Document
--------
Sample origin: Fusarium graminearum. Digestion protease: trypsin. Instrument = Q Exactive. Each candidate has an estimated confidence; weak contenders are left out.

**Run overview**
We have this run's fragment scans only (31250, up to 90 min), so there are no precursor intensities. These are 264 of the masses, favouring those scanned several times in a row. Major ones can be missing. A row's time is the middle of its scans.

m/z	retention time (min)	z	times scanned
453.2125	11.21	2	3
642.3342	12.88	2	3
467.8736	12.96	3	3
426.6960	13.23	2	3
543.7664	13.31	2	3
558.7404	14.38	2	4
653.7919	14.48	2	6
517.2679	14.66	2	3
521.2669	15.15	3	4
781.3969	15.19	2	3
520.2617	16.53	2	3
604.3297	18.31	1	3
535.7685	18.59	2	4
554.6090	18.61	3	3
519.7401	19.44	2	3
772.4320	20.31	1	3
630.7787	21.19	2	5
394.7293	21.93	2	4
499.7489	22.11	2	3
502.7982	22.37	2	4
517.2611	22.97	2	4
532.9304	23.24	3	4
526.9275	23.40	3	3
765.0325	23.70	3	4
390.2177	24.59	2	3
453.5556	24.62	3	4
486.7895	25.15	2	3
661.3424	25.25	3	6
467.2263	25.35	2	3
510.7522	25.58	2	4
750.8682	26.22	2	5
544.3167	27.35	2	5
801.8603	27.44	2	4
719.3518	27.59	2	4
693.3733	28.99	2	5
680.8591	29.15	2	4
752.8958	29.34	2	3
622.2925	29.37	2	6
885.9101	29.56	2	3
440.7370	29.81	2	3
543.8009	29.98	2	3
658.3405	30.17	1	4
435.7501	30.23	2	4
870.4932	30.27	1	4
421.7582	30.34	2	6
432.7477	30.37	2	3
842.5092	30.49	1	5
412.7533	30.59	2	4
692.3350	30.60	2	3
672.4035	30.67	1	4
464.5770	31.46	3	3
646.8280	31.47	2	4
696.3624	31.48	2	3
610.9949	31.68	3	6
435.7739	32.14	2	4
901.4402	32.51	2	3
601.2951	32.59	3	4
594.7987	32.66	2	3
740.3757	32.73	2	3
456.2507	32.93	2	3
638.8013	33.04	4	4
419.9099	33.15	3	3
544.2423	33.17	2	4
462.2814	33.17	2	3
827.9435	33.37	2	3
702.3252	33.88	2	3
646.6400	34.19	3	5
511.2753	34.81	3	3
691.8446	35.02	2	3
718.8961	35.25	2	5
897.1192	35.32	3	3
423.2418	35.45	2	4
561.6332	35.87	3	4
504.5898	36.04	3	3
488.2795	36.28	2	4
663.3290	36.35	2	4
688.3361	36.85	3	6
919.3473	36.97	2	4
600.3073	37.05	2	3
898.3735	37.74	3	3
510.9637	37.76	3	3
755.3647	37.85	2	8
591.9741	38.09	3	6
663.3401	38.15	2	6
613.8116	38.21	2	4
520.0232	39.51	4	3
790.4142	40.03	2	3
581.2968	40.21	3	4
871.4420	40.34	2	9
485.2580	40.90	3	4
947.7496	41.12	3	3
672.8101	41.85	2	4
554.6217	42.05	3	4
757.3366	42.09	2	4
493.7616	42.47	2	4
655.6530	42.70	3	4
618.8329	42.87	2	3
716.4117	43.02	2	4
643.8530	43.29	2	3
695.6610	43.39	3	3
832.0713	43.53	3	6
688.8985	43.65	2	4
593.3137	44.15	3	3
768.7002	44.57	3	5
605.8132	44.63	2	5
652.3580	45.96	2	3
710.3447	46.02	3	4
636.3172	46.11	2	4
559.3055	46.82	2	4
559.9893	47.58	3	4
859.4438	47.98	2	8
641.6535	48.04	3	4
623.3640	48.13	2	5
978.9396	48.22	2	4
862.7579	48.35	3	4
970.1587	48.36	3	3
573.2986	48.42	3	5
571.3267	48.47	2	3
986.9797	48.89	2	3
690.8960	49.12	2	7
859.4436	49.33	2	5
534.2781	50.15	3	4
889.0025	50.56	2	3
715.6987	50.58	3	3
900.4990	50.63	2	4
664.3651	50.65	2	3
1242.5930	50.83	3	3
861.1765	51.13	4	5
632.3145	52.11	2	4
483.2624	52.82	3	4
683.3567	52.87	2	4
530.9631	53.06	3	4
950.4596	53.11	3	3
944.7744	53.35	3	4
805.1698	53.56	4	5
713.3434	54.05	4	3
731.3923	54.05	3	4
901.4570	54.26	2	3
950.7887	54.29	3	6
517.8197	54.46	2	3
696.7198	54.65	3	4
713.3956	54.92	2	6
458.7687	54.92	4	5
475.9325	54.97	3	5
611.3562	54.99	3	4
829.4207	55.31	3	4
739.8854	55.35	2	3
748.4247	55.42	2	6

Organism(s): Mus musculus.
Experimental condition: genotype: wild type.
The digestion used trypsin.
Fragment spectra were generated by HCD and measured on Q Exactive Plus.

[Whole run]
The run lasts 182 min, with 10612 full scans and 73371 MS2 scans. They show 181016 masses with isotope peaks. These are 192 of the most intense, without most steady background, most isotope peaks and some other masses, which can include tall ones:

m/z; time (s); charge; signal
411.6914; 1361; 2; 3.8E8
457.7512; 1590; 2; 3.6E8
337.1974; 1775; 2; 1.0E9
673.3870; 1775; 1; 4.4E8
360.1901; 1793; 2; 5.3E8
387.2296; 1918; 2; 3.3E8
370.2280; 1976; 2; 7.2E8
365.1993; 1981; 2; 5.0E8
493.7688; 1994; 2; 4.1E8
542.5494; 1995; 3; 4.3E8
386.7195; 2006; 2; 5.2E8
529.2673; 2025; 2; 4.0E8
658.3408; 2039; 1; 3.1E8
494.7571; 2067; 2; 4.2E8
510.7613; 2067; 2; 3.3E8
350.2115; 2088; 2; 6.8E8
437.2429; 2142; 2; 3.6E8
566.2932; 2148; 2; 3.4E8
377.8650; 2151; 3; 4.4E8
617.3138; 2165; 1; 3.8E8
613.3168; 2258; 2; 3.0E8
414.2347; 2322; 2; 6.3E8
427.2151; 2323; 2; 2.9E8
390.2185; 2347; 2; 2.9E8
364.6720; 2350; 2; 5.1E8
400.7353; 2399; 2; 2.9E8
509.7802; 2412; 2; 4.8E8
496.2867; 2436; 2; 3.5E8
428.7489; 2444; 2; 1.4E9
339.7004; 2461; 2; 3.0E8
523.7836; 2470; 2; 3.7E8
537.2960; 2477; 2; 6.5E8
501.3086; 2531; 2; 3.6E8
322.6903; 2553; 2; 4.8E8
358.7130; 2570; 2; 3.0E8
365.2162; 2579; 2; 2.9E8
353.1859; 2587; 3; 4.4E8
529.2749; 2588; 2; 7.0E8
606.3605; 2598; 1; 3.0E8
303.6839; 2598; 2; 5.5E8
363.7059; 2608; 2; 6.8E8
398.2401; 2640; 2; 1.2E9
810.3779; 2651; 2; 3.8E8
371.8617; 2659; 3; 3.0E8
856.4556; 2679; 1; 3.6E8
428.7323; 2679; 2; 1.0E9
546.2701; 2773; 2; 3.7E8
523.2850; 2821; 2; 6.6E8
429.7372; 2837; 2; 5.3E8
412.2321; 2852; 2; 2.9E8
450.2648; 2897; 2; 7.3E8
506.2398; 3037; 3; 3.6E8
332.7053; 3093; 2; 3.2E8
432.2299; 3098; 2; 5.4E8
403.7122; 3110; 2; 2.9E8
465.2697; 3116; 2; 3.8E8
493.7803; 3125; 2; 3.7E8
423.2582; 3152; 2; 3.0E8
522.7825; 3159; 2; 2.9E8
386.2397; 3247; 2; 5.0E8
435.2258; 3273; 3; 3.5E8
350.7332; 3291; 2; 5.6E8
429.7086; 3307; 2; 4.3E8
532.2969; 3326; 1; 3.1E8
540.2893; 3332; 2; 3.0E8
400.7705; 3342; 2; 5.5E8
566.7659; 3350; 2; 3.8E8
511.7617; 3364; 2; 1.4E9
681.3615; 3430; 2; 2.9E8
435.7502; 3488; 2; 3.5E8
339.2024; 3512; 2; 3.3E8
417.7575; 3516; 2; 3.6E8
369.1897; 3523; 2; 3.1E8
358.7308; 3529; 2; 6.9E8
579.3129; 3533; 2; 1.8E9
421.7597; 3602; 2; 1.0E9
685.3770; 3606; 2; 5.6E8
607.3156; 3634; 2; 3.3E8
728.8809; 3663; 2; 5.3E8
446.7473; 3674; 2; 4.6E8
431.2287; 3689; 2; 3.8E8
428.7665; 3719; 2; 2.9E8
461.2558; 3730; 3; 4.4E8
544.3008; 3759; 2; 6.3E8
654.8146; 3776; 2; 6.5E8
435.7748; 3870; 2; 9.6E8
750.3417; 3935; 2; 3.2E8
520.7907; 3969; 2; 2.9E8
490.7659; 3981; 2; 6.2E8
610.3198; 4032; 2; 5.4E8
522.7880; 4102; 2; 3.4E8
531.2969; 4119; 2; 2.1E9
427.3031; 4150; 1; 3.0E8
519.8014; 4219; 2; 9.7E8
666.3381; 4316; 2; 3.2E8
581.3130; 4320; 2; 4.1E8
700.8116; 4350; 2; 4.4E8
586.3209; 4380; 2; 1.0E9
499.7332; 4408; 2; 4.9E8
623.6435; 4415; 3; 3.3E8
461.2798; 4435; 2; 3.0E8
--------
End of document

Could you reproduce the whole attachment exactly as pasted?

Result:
Sample origin: Fusarium graminearum. Digestion protease: trypsin. Instrument = Q Exactive. Each candidate has an estimated confidence; weak contenders are left out.

**Run overview**
We have this run's fragment scans only (31250, up to 90 min), so there are no precursor intensities. These are 264 of the masses, favouring those scanned several times in a row. Major ones can be missing. A row's time is the middle of its scans.

m/z	retention time (min)	z	times scanned
453.2125	11.21	2	3
642.3342	12.88	2	3
467.8736	12.96	3	3
426.6960	13.23	2	3
543.7664	13.31	2	3
558.7404	14.38	2	4
653.7919	14.48	2	6
517.2679	14.66	2	3
521.2669	15.15	3	4
781.3969	15.19	2	3
520.2617	16.53	2	3
604.3297	18.31	1	3
535.7685	18.59	2	4
554.6090	18.61	3	3
519.7401	19.44	2	3
772.4320	20.31	1	3
630.7787	21.19	2	5
394.7293	21.93	2	4
499.7489	22.11	2	3
502.7982	22.37	2	4
517.2611	22.97	2	4
532.9304	23.24	3	4
526.9275	23.40	3	3
765.0325	23.70	3	4
390.2177	24.59	2	3
453.5556	24.62	3	4
486.7895	25.15	2	3
661.3424	25.25	3	6
467.2263	25.35	2	3
510.7522	25.58	2	4
750.8682	26.22	2	5
544.3167	27.35	2	5
801.8603	27.44	2	4
719.3518	27.59	2	4
693.3733	28.99	2	5
680.8591	29.15	2	4
752.8958	29.34	2	3
622.2925	29.37	2	6
885.9101	29.56	2	3
440.7370	29.81	2	3
543.8009	29.98	2	3
658.3405	30.17	1	4
435.7501	30.23	2	4
870.4932	30.27	1	4
421.7582	30.34	2	6
432.7477	30.37	2	3
842.5092	30.49	1	5
412.7533	30.59	2	4
692.3350	30.60	2	3
672.4035	30.67	1	4
464.5770	31.46	3	3
646.8280	31.47	2	4
696.3624	31.48	2	3
610.9949	31.68	3	6
435.7739	32.14	2	4
901.4402	32.51	2	3
601.2951	32.59	3	4
594.7987	32.66	2	3
740.3757	32.73	2	3
456.2507	32.93	2	3
638.8013	33.04	4	4
419.9099	33.15	3	3
544.2423	33.17	2	4
462.2814	33.17	2	3
827.9435	33.37	2	3
702.3252	33.88	2	3
646.6400	34.19	3	5
511.2753	34.81	3	3
691.8446	35.02	2	3
718.8961	35.25	2	5
897.1192	35.32	3	3
423.2418	35.45	2	4
561.6332	35.87	3	4
504.5898	36.04	3	3
488.2795	36.28	2	4
663.3290	36.35	2	4
688.3361	36.85	3	6
919.3473	36.97	2	4
600.3073	37.05	2	3
898.3735	37.74	3	3
510.9637	37.76	3	3
755.3647	37.85	2	8
591.9741	38.09	3	6
663.3401	38.15	2	6
613.8116	38.21	2	4
520.0232	39.51	4	3
790.4142	40.03	2	3
581.2968	40.21	3	4
871.4420	40.34	2	9
485.2580	40.90	3	4
947.7496	41.12	3	3
672.8101	41.85	2	4
554.6217	42.05	3	4
757.3366	42.09	2	4
493.7616	42.47	2	4
655.6530	42.70	3	4
618.8329	42.87	2	3
716.4117	43.02	2	4
643.8530	43.29	2	3
695.6610	43.39	3	3
832.0713	43.53	3	6
688.8985	43.65	2	4
593.3137	44.15	3	3
768.7002	44.57	3	5
605.8132	44.63	2	5
652.3580	45.96	2	3
710.3447	46.02	3	4
636.3172	46.11	2	4
559.3055	46.82	2	4
559.9893	47.58	3	4
859.4438	47.98	2	8
641.6535	48.04	3	4
623.3640	48.13	2	5
978.9396	48.22	2	4
862.7579	48.35	3	4
970.1587	48.36	3	3
573.2986	48.42	3	5
571.3267	48.47	2	3
986.9797	48.89	2	3
690.8960	49.12	2	7
859.4436	49.33	2	5
534.2781	50.15	3	4
889.0025	50.56	2	3
715.6987	50.58	3	3
900.4990	50.63	2	4
664.3651	50.65	2	3
1242.5930	50.83	3	3
861.1765	51.13	4	5
632.3145	52.11	2	4
483.2624	52.82	3	4
683.3567	52.87	2	4
530.9631	53.06	3	4
950.4596	53.11	3	3
944.7744	53.35	3	4
805.1698	53.56	4	5
713.3434	54.05	4	3
731.3923	54.05	3	4
901.4570	54.26	2	3
950.7887	54.29	3	6
517.8197	54.46	2	3
696.7198	54.65	3	4
713.3956	54.92	2	6
458.7687	54.92	4	5
475.9325	54.97	3	5
611.3562	54.99	3	4
829.4207	55.31	3	4
739.8854	55.35	2	3
748.4247	55.42	2	6

Organism(s): Mus musculus.
Experimental condition: genotype: wild type.
The digestion used trypsin.
Fragment spectra were generated by HCD and measured on Q Exactive Plus.

[Whole run]
The run lasts 182 min, with 10612 full scans and 73371 MS2 scans. They show 181016 masses with isotope peaks. These are 192 of the most intense, without most steady background, most isotope peaks and some other masses, which can include tall ones:

m/z; time (s); charge; signal
411.6914; 1361; 2; 3.8E8
457.7512; 1590; 2; 3.6E8
337.1974; 1775; 2; 1.0E9
673.3870; 1775; 1; 4.4E8
360.1901; 1793; 2; 5.3E8
387.2296; 1918; 2; 3.3E8
370.2280; 1976; 2; 7.2E8
365.1993; 1981; 2; 5.0E8
493.7688; 1994; 2; 4.1E8
542.5494; 1995; 3; 4.3E8
386.7195; 2006; 2; 5.2E8
529.2673; 2025; 2; 4.0E8
658.3408; 2039; 1; 3.1E8
494.7571; 2067; 2; 4.2E8
510.7613; 2067; 2; 3.3E8
350.2115; 2088; 2; 6.8E8
437.2429; 2142; 2; 3.6E8
566.2932; 2148; 2; 3.4E8
377.8650; 2151; 3; 4.4E8
617.3138; 2165; 1; 3.8E8
613.3168; 2258; 2; 3.0E8
414.2347; 2322; 2; 6.3E8
427.2151; 2323; 2; 2.9E8
390.2185; 2347; 2; 2.9E8
364.6720; 2350; 2; 5.1E8
400.7353; 2399; 2; 2.9E8
509.7802; 2412; 2; 4.8E8
496.2867; 2436; 2; 3.5E8
428.7489; 2444; 2; 1.4E9
339.7004; 2461; 2; 3.0E8
523.7836; 2470; 2; 3.7E8
537.2960; 2477; 2; 6.5E8
501.3086; 2531; 2; 3.6E8
322.6903; 2553; 2; 4.8E8
358.7130; 2570; 2; 3.0E8
365.2162; 2579; 2; 2.9E8
353.1859; 2587; 3; 4.4E8
529.2749; 2588; 2; 7.0E8
606.3605; 2598; 1; 3.0E8
303.6839; 2598; 2; 5.5E8
363.7059; 2608; 2; 6.8E8
398.2401; 2640; 2; 1.2E9
810.3779; 2651; 2; 3.8E8
371.8617; 2659; 3; 3.0E8
856.4556; 2679; 1; 3.6E8
428.7323; 2679; 2; 1.0E9
546.2701; 2773; 2; 3.7E8
523.2850; 2821; 2; 6.6E8
429.7372; 2837; 2; 5.3E8
412.2321; 2852; 2; 2.9E8
450.2648; 2897; 2; 7.3E8
506.2398; 3037; 3; 3.6E8
332.7053; 3093; 2; 3.2E8
432.2299; 3098; 2; 5.4E8
403.7122; 3110; 2; 2.9E8
465.2697; 3116; 2; 3.8E8
493.7803; 3125; 2; 3.7E8
423.2582; 3152; 2; 3.0E8
522.7825; 3159; 2; 2.9E8
386.2397; 3247; 2; 5.0E8
435.2258; 3273; 3; 3.5E8
350.7332; 3291; 2; 5.6E8
429.7086; 3307; 2; 4.3E8
532.2969; 3326; 1; 3.1E8
540.2893; 3332; 2; 3.0E8
400.7705; 3342; 2; 5.5E8
566.7659; 3350; 2; 3.8E8
511.7617; 3364; 2; 1.4E9
681.3615; 3430; 2; 2.9E8
435.7502; 3488; 2; 3.5E8
339.2024; 3512; 2; 3.3E8
417.7575; 3516; 2; 3.6E8
369.1897; 3523; 2; 3.1E8
358.7308; 3529; 2; 6.9E8
579.3129; 3533; 2; 1.8E9
421.7597; 3602; 2; 1.0E9
685.3770; 3606; 2; 5.6E8
607.3156; 3634; 2; 3.3E8
728.8809; 3663; 2; 5.3E8
446.7473; 3674; 2; 4.6E8
431.2287; 3689; 2; 3.8E8
428.7665; 3719; 2; 2.9E8
461.2558; 3730; 3; 4.4E8
544.3008; 3759; 2; 6.3E8
654.8146; 3776; 2; 6.5E8
435.7748; 3870; 2; 9.6E8
750.3417; 3935; 2; 3.2E8
520.7907; 3969; 2; 2.9E8
490.7659; 3981; 2; 6.2E8
610.3198; 4032; 2; 5.4E8
522.7880; 4102; 2; 3.4E8
531.2969; 4119; 2; 2.1E9
427.3031; 4150; 1; 3.0E8
519.8014; 4219; 2; 9.7E8
666.3381; 4316; 2; 3.2E8
581.3130; 4320; 2; 4.1E8
700.8116; 4350; 2; 4.4E8
586.3209; 4380; 2; 1.0E9
499.7332; 4408; 2; 4.9E8
623.6435; 4415; 3; 3.3E8
461.2798; 4435; 2; 3.0E8